They’re quite far apart, though, so we took some internal flights. All by LATAM (we should have signed up for their frequent-flyer programme), and all fine. Security at the airports was generally less intrusive than it is here. We didn’t have to take iPads out of carry-ons, and I once went through security with my metal water bottle full! Radical.
Long(ish) Distance Buses
The only other trip we took was from Santiago to Valparaíso, which was by bus (coach). A couple of hours. Very comfortable, if you could avoid hitting your head on the badly-designed overhead screens.
Santiago Metro and Valparaíso Light Rail
Santiago has a decent Metro system. You get a contactless card like London’s Oyster cards, called Bip!. Which is a great name, in my humble opinion. It also has the advantage over Oyster that you can make multiple journeys simultaneously with one card. So for a family of four, for example, you just put enough money on the card for everyone, and tap in four times.
I don’t really know why Oyster doesn’t support this. My only guess would be that they thought it would cause too many complaints with people accidentally being charged twice.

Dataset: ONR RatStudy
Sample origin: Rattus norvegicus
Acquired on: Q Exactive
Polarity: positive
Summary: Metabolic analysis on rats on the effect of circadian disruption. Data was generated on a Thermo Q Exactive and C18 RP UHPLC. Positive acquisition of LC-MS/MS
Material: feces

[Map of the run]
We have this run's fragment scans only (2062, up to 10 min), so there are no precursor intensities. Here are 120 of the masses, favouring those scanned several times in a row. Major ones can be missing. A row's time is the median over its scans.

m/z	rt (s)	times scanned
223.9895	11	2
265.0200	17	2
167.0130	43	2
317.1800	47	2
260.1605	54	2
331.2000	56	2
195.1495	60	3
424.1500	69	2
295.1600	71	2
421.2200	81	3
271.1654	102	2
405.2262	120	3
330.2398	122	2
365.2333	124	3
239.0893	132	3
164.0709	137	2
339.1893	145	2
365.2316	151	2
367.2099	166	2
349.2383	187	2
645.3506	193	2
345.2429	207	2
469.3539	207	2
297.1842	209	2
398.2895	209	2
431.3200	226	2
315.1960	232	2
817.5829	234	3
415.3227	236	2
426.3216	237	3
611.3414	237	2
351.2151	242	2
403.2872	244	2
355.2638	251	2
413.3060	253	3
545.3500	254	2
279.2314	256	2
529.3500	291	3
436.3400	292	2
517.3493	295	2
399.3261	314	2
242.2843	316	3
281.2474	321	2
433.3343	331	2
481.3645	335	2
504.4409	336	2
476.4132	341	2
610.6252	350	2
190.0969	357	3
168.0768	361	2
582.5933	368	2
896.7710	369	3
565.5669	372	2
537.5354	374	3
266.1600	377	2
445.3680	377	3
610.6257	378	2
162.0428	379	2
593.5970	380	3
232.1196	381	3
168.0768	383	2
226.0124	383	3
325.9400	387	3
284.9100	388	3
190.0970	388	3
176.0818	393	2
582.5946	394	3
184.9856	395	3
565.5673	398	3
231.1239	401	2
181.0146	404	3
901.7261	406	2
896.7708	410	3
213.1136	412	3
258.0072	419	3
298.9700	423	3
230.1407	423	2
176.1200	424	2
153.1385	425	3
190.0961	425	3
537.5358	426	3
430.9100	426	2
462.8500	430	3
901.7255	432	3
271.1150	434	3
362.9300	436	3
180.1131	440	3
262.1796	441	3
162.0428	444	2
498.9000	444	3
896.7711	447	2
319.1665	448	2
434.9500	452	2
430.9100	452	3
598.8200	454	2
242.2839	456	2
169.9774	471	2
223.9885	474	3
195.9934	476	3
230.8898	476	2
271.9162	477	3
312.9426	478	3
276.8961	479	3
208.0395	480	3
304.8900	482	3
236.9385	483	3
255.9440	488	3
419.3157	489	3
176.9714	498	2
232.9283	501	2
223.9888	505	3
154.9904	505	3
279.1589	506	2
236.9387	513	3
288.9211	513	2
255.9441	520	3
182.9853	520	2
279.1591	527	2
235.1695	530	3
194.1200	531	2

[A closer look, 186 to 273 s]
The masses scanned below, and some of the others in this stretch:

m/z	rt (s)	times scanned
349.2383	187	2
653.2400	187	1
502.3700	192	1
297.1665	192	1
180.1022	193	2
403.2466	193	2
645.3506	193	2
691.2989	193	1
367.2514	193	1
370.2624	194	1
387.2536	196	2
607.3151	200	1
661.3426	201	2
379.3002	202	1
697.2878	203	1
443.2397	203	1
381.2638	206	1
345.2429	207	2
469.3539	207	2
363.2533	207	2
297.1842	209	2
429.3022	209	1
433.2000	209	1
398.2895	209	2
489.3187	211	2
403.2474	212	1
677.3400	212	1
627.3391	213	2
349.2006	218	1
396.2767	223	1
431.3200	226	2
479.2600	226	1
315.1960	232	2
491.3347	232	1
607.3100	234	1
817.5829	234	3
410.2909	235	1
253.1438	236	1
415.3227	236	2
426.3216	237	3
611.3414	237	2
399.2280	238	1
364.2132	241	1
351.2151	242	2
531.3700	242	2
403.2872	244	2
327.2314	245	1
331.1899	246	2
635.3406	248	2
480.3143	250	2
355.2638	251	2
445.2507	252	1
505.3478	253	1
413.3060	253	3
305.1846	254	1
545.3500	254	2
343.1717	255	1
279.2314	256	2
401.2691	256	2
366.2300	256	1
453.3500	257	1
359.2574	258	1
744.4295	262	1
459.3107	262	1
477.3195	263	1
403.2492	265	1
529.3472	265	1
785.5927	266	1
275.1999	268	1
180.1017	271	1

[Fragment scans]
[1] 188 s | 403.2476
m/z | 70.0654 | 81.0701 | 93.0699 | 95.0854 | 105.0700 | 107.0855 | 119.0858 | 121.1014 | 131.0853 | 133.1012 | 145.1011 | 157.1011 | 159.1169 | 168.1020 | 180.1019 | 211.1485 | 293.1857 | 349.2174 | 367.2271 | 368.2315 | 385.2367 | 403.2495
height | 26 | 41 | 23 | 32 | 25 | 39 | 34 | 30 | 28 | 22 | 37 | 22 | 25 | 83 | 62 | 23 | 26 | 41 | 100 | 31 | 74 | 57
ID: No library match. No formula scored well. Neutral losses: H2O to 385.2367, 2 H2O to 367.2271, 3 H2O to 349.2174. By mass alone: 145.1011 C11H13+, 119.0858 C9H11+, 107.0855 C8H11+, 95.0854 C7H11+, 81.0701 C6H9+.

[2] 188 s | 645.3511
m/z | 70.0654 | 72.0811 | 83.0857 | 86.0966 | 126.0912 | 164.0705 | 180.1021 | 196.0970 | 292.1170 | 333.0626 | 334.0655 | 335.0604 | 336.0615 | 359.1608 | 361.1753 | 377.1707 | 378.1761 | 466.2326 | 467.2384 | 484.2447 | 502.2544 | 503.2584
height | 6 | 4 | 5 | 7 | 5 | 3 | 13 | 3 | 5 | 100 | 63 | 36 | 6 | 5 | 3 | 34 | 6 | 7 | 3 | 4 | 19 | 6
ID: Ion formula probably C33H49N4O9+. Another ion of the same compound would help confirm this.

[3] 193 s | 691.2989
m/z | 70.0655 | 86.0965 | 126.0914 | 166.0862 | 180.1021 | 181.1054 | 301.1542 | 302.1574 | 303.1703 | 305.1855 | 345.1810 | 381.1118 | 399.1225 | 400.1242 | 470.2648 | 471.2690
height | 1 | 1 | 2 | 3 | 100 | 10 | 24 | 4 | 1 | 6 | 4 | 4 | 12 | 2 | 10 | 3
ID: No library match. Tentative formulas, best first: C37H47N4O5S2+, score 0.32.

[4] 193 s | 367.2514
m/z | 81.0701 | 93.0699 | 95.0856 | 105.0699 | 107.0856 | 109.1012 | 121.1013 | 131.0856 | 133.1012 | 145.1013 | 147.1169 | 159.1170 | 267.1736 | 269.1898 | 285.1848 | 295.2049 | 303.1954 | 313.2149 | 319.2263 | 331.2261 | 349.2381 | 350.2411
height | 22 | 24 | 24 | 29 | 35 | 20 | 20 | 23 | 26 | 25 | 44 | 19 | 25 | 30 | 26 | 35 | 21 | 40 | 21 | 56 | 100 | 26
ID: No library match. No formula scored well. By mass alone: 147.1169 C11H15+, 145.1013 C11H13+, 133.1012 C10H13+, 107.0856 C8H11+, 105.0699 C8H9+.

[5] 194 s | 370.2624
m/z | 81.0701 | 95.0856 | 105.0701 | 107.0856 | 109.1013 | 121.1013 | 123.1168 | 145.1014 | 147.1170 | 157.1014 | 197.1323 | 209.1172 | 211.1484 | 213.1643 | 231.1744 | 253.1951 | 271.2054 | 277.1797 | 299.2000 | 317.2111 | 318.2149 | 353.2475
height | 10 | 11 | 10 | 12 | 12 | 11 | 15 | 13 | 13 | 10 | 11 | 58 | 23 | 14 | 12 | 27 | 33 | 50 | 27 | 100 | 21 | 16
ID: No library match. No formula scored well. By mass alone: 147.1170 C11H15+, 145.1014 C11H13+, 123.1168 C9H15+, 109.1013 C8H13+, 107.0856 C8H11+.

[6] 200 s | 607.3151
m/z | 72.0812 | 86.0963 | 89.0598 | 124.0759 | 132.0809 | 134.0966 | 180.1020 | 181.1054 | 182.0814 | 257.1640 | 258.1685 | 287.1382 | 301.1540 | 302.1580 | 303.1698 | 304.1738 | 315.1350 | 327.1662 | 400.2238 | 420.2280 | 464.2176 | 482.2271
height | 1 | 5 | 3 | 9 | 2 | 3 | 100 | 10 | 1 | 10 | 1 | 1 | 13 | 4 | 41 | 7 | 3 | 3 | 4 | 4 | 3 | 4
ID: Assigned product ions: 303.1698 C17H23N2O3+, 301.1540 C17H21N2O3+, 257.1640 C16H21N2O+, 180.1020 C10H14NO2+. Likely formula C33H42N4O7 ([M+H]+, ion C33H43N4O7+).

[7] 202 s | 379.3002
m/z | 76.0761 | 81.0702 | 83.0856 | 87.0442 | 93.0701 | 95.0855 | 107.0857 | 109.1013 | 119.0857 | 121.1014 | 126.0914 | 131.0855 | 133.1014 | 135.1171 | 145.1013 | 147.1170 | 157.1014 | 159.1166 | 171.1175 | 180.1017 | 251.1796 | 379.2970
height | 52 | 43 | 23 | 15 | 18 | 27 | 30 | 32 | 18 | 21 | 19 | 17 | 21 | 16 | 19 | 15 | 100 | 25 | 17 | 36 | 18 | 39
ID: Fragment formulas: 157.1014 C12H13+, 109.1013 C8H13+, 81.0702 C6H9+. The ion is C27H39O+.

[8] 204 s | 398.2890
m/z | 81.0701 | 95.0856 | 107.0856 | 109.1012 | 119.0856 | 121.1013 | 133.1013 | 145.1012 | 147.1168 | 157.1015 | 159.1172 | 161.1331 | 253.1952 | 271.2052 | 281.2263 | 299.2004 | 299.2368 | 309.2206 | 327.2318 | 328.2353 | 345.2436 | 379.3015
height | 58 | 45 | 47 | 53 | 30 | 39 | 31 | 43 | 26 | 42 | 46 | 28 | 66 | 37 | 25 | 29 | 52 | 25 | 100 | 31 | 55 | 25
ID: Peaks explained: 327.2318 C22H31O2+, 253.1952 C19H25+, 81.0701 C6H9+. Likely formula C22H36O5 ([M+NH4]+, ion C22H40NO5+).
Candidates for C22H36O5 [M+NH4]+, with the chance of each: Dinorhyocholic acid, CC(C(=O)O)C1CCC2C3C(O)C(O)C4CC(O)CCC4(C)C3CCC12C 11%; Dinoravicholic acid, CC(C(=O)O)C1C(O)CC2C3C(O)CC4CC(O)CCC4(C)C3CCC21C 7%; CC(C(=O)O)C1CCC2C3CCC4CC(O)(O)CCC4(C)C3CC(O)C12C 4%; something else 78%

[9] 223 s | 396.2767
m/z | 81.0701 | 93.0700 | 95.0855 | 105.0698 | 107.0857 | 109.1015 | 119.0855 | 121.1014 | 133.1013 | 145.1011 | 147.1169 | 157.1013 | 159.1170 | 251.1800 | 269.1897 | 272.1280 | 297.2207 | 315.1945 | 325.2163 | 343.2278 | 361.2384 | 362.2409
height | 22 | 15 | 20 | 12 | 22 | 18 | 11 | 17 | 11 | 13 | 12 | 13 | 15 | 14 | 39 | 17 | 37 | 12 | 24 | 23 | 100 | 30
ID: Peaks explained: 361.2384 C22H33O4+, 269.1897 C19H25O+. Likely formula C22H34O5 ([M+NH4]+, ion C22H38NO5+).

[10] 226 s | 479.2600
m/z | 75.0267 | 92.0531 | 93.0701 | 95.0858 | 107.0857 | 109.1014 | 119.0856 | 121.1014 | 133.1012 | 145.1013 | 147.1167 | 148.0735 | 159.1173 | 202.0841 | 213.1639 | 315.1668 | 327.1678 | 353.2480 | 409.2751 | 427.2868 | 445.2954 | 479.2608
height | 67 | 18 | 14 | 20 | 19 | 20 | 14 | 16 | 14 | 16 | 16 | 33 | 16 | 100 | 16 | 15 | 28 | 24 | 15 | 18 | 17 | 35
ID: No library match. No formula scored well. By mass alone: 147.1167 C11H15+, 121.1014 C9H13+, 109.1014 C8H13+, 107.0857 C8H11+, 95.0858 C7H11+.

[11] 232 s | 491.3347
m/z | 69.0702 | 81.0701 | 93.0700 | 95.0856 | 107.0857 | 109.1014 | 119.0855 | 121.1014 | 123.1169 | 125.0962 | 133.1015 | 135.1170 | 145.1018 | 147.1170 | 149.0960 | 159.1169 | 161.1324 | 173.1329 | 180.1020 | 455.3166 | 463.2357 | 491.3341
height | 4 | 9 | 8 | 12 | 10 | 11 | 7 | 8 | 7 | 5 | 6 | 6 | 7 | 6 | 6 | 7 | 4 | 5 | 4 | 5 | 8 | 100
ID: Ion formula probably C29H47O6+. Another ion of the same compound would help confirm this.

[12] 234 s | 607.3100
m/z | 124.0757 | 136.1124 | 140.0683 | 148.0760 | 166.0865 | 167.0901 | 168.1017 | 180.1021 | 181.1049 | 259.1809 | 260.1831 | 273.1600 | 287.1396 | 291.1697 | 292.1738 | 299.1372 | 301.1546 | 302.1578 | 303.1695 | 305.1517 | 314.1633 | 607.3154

Coming back took even longer: 23 hours in airports and planes, but 27, 28, if you count getting to and from the airports.
The weird thing here was that we flew from Santiago to Rio de Janeiro; then, after a four or five hour stopover, to São Paulo. An hour and a half there, and finally on to Heathrow. I don’t understand why it was like that, but as I recall it was the only available option when we booked the flights.
The annoying part was that — seemingly because the Rio – São Paulo bit was a domestic flight — we had to collect our luggage in Rio, and then check it back in. We went landside, got Brazilian entry stamps in our passports, all that.
We took off for Heathrow at 22:10, which made it 02:10 in the UK. So I wanted to get to sleep, but first I wanted to eat. On these long flights, though, they don’t rush to serve food like they do on a short European flight. So it was, I think, around 4 am before I could close my eyes.
Adjusting back home wasn’t too bad, though. People always say it’s worse coming east, but, apart from sleeping late on Bank Holiday Monday, I didn’t have too much trouble.